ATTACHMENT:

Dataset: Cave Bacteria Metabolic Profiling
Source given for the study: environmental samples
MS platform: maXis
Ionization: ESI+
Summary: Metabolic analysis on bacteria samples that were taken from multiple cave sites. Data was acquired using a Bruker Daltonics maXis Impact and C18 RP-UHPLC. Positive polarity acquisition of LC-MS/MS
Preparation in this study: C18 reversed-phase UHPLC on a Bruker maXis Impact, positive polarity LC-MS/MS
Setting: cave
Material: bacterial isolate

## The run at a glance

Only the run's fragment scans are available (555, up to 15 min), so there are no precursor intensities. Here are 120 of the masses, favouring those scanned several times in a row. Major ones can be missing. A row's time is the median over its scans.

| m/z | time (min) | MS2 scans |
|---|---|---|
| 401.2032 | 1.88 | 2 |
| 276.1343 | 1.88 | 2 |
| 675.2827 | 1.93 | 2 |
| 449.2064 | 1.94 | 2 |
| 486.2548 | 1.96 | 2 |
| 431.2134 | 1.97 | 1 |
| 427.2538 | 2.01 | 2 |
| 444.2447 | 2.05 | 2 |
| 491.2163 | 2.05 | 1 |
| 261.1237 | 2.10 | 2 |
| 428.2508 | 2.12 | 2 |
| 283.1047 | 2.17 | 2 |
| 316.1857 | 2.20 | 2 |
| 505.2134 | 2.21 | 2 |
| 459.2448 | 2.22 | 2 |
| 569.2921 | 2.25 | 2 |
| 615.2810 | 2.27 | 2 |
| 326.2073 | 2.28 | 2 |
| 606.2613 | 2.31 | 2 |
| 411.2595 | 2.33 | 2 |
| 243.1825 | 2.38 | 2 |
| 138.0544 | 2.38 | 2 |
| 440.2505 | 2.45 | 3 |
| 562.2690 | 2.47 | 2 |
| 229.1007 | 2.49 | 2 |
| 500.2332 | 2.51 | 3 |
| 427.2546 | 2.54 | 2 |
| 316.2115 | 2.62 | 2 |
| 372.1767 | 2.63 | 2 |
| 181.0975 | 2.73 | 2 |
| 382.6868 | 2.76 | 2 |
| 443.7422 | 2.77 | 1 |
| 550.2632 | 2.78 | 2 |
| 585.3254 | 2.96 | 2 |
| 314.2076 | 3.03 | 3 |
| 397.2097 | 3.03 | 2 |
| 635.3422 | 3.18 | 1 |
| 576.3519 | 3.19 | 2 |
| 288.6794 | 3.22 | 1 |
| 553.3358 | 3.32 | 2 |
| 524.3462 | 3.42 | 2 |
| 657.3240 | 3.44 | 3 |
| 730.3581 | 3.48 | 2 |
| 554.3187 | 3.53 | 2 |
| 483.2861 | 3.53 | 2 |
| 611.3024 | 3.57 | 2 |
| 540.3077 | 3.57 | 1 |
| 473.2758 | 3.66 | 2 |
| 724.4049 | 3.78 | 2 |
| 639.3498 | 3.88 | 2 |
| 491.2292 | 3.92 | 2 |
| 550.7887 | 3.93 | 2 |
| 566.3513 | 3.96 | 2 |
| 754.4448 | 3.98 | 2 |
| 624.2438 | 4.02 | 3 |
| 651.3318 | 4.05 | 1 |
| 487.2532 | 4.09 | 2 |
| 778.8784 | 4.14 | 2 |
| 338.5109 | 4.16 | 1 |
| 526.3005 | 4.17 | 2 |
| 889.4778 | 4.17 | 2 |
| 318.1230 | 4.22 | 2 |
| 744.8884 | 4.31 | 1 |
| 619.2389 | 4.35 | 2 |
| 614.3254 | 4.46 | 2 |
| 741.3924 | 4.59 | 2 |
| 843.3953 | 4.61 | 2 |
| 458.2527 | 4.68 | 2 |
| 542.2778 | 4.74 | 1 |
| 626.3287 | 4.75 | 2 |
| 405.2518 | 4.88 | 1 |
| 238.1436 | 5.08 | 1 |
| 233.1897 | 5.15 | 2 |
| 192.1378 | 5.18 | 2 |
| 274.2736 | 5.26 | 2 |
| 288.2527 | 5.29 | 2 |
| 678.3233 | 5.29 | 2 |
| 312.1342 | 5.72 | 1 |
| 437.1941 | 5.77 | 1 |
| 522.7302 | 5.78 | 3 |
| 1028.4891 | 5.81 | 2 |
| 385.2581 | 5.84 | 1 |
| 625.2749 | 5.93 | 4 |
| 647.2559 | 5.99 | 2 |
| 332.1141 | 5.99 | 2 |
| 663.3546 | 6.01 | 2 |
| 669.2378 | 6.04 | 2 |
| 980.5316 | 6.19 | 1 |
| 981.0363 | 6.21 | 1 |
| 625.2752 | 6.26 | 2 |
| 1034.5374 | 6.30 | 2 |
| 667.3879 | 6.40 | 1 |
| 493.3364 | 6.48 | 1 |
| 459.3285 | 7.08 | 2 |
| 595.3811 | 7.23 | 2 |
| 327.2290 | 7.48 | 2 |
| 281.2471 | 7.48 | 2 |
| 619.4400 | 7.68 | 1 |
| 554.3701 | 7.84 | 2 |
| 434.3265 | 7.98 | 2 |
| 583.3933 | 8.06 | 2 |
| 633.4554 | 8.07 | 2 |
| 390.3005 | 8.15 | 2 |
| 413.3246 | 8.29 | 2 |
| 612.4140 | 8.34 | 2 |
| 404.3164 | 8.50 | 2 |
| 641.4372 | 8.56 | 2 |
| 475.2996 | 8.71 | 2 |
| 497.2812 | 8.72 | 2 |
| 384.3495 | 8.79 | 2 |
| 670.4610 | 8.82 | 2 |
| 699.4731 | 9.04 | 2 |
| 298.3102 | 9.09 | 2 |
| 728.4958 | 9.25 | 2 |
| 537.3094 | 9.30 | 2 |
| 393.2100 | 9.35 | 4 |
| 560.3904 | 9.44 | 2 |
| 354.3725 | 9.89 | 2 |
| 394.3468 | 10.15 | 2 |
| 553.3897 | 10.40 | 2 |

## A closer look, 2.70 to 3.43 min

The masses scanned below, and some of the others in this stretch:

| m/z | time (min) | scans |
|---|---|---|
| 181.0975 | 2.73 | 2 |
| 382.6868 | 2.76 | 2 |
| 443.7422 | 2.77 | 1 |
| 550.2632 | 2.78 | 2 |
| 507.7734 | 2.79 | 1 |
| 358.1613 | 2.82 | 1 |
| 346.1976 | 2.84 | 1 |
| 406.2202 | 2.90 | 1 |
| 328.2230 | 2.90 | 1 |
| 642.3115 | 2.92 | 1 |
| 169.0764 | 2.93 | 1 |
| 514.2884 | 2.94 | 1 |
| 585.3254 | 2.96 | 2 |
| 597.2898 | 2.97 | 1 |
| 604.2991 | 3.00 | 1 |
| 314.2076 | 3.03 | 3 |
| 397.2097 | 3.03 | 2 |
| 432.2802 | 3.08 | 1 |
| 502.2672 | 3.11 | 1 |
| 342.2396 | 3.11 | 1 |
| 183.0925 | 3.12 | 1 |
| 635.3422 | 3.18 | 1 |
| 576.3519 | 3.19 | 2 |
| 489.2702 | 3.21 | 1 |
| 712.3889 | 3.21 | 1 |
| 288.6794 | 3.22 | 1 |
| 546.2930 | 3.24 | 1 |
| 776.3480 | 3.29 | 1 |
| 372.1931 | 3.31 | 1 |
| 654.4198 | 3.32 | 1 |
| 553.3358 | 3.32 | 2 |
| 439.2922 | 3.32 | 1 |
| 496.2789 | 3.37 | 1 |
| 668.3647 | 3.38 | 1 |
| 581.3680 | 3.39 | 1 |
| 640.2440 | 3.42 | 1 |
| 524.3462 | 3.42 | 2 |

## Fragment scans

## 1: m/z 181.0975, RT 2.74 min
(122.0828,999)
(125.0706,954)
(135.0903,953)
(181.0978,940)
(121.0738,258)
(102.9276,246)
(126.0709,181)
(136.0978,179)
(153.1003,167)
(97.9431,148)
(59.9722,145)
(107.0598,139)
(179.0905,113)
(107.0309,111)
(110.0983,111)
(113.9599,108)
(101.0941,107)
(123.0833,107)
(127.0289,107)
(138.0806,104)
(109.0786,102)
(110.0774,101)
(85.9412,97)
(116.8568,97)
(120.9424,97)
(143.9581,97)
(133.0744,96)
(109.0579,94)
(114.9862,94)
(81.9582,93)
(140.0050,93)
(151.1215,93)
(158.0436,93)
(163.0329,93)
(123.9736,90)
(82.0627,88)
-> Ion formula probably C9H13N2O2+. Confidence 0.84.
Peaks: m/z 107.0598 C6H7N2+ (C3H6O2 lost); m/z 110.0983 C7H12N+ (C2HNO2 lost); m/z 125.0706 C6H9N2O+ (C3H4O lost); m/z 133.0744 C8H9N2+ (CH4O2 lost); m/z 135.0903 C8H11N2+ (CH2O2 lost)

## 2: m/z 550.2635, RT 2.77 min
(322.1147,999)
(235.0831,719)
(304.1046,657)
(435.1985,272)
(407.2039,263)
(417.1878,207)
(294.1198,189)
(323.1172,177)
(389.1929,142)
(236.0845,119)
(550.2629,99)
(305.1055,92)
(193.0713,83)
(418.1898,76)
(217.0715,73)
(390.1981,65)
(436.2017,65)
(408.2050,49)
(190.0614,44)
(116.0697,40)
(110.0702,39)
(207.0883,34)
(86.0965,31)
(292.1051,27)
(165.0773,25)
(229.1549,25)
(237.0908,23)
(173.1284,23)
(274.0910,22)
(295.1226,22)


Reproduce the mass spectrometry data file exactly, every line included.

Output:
Dataset: Cave Bacteria Metabolic Profiling
Source given for the study: environmental samples
MS platform: maXis
Ionization: ESI+
Summary: Metabolic analysis on bacteria samples that were taken from multiple cave sites. Data was acquired using a Bruker Daltonics maXis Impact and C18 RP-UHPLC. Positive polarity acquisition of LC-MS/MS
Preparation in this study: C18 reversed-phase UHPLC on a Bruker maXis Impact, positive polarity LC-MS/MS
Setting: cave
Material: bacterial isolate

## The run at a glance

Only the run's fragment scans are available (555, up to 15 min), so there are no precursor intensities. Here are 120 of the masses, favouring those scanned several times in a row. Major ones can be missing. A row's time is the median over its scans.

| m/z | time (min) | MS2 scans |
|---|---|---|
| 401.2032 | 1.88 | 2 |
| 276.1343 | 1.88 | 2 |
| 675.2827 | 1.93 | 2 |
| 449.2064 | 1.94 | 2 |
| 486.2548 | 1.96 | 2 |
| 431.2134 | 1.97 | 1 |
| 427.2538 | 2.01 | 2 |
| 444.2447 | 2.05 | 2 |
| 491.2163 | 2.05 | 1 |
| 261.1237 | 2.10 | 2 |
| 428.2508 | 2.12 | 2 |
| 283.1047 | 2.17 | 2 |
| 316.1857 | 2.20 | 2 |
| 505.2134 | 2.21 | 2 |
| 459.2448 | 2.22 | 2 |
| 569.2921 | 2.25 | 2 |
| 615.2810 | 2.27 | 2 |
| 326.2073 | 2.28 | 2 |
| 606.2613 | 2.31 | 2 |
| 411.2595 | 2.33 | 2 |
| 243.1825 | 2.38 | 2 |
| 138.0544 | 2.38 | 2 |
| 440.2505 | 2.45 | 3 |
| 562.2690 | 2.47 | 2 |
| 229.1007 | 2.49 | 2 |
| 500.2332 | 2.51 | 3 |
| 427.2546 | 2.54 | 2 |
| 316.2115 | 2.62 | 2 |
| 372.1767 | 2.63 | 2 |
| 181.0975 | 2.73 | 2 |
| 382.6868 | 2.76 | 2 |
| 443.7422 | 2.77 | 1 |
| 550.2632 | 2.78 | 2 |
| 585.3254 | 2.96 | 2 |
| 314.2076 | 3.03 | 3 |
| 397.2097 | 3.03 | 2 |
| 635.3422 | 3.18 | 1 |
| 576.3519 | 3.19 | 2 |
| 288.6794 | 3.22 | 1 |
| 553.3358 | 3.32 | 2 |
| 524.3462 | 3.42 | 2 |
| 657.3240 | 3.44 | 3 |
| 730.3581 | 3.48 | 2 |
| 554.3187 | 3.53 | 2 |
| 483.2861 | 3.53 | 2 |
| 611.3024 | 3.57 | 2 |
| 540.3077 | 3.57 | 1 |
| 473.2758 | 3.66 | 2 |
| 724.4049 | 3.78 | 2 |
| 639.3498 | 3.88 | 2 |
| 491.2292 | 3.92 | 2 |
| 550.7887 | 3.93 | 2 |
| 566.3513 | 3.96 | 2 |
| 754.4448 | 3.98 | 2 |
| 624.2438 | 4.02 | 3 |
| 651.3318 | 4.05 | 1 |
| 487.2532 | 4.09 | 2 |
| 778.8784 | 4.14 | 2 |
| 338.5109 | 4.16 | 1 |
| 526.3005 | 4.17 | 2 |
| 889.4778 | 4.17 | 2 |
| 318.1230 | 4.22 | 2 |
| 744.8884 | 4.31 | 1 |
| 619.2389 | 4.35 | 2 |
| 614.3254 | 4.46 | 2 |
| 741.3924 | 4.59 | 2 |
| 843.3953 | 4.61 | 2 |
| 458.2527 | 4.68 | 2 |
| 542.2778 | 4.74 | 1 |
| 626.3287 | 4.75 | 2 |
| 405.2518 | 4.88 | 1 |
| 238.1436 | 5.08 | 1 |
| 233.1897 | 5.15 | 2 |
| 192.1378 | 5.18 | 2 |
| 274.2736 | 5.26 | 2 |
| 288.2527 | 5.29 | 2 |
| 678.3233 | 5.29 | 2 |
| 312.1342 | 5.72 | 1 |
| 437.1941 | 5.77 | 1 |
| 522.7302 | 5.78 | 3 |
| 1028.4891 | 5.81 | 2 |
| 385.2581 | 5.84 | 1 |
| 625.2749 | 5.93 | 4 |
| 647.2559 | 5.99 | 2 |
| 332.1141 | 5.99 | 2 |
| 663.3546 | 6.01 | 2 |
| 669.2378 | 6.04 | 2 |
| 980.5316 | 6.19 | 1 |
| 981.0363 | 6.21 | 1 |
| 625.2752 | 6.26 | 2 |
| 1034.5374 | 6.30 | 2 |
| 667.3879 | 6.40 | 1 |
| 493.3364 | 6.48 | 1 |
| 459.3285 | 7.08 | 2 |
| 595.3811 | 7.23 | 2 |
| 327.2290 | 7.48 | 2 |
| 281.2471 | 7.48 | 2 |
| 619.4400 | 7.68 | 1 |
| 554.3701 | 7.84 | 2 |
| 434.3265 | 7.98 | 2 |
| 583.3933 | 8.06 | 2 |
| 633.4554 | 8.07 | 2 |
| 390.3005 | 8.15 | 2 |
| 413.3246 | 8.29 | 2 |
| 612.4140 | 8.34 | 2 |
| 404.3164 | 8.50 | 2 |
| 641.4372 | 8.56 | 2 |
| 475.2996 | 8.71 | 2 |
| 497.2812 | 8.72 | 2 |
| 384.3495 | 8.79 | 2 |
| 670.4610 | 8.82 | 2 |
| 699.4731 | 9.04 | 2 |
| 298.3102 | 9.09 | 2 |
| 728.4958 | 9.25 | 2 |
| 537.3094 | 9.30 | 2 |
| 393.2100 | 9.35 | 4 |
| 560.3904 | 9.44 | 2 |
| 354.3725 | 9.89 | 2 |
| 394.3468 | 10.15 | 2 |
| 553.3897 | 10.40 | 2 |

## A closer look, 2.70 to 3.43 min

The masses scanned below, and some of the others in this stretch:

| m/z | time (min) | scans |
|---|---|---|
| 181.0975 | 2.73 | 2 |
| 382.6868 | 2.76 | 2 |
| 443.7422 | 2.77 | 1 |
| 550.2632 | 2.78 | 2 |
| 507.7734 | 2.79 | 1 |
| 358.1613 | 2.82 | 1 |
| 346.1976 | 2.84 | 1 |
| 406.2202 | 2.90 | 1 |
| 328.2230 | 2.90 | 1 |
| 642.3115 | 2.92 | 1 |
| 169.0764 | 2.93 | 1 |
| 514.2884 | 2.94 | 1 |
| 585.3254 | 2.96 | 2 |
| 597.2898 | 2.97 | 1 |
| 604.2991 | 3.00 | 1 |
| 314.2076 | 3.03 | 3 |
| 397.2097 | 3.03 | 2 |
| 432.2802 | 3.08 | 1 |
| 502.2672 | 3.11 | 1 |
| 342.2396 | 3.11 | 1 |
| 183.0925 | 3.12 | 1 |
| 635.3422 | 3.18 | 1 |
| 576.3519 | 3.19 | 2 |
| 489.2702 | 3.21 | 1 |
| 712.3889 | 3.21 | 1 |
| 288.6794 | 3.22 | 1 |
| 546.2930 | 3.24 | 1 |
| 776.3480 | 3.29 | 1 |
| 372.1931 | 3.31 | 1 |
| 654.4198 | 3.32 | 1 |
| 553.3358 | 3.32 | 2 |
| 439.2922 | 3.32 | 1 |
| 496.2789 | 3.37 | 1 |
| 668.3647 | 3.38 | 1 |
| 581.3680 | 3.39 | 1 |
| 640.2440 | 3.42 | 1 |
| 524.3462 | 3.42 | 2 |

## Fragment scans

## 1: m/z 181.0975, RT 2.74 min
(122.0828,999)
(125.0706,954)
(135.0903,953)
(181.0978,940)
(121.0738,258)
(102.9276,246)
(126.0709,181)
(136.0978,179)
(153.1003,167)
(97.9431,148)
(59.9722,145)
(107.0598,139)
(179.0905,113)
(107.0309,111)
(110.0983,111)
(113.9599,108)
(101.0941,107)
(123.0833,107)
(127.0289,107)
(138.0806,104)
(109.0786,102)
(110.0774,101)
(85.9412,97)
(116.8568,97)
(120.9424,97)
(143.9581,97)
(133.0744,96)
(109.0579,94)
(114.9862,94)
(81.9582,93)
(140.0050,93)
(151.1215,93)
(158.0436,93)
(163.0329,93)
(123.9736,90)
(82.0627,88)
-> Ion formula probably C9H13N2O2+. Confidence 0.84.
Peaks: m/z 107.0598 C6H7N2+ (C3H6O2 lost); m/z 110.0983 C7H12N+ (C2HNO2 lost); m/z 125.0706 C6H9N2O+ (C3H4O lost); m/z 133.0744 C8H9N2+ (CH4O2 lost); m/z 135.0903 C8H11N2+ (CH2O2 lost)

## 2: m/z 550.2635, RT 2.77 min
(322.1147,999)
(235.0831,719)
(304.1046,657)
(435.1985,272)
(407.2039,263)
(417.1878,207)
(294.1198,189)
(323.1172,177)
(389.1929,142)
(236.0845,119)
(550.2629,99)
(305.1055,92)
(193.0713,83)
(418.1898,76)
(217.0715,73)
(390.1981,65)
(436.2017,65)
(408.2050,49)
(190.0614,44)
(116.0697,40)
(110.0702,39)
(207.0883,34)
(86.0965,31)
(292.1051,27)
(165.0773,25)
(229.1549,25)
(237.0908,23)
(173.1284,23)
(274.0910,22)
(295.1226,22)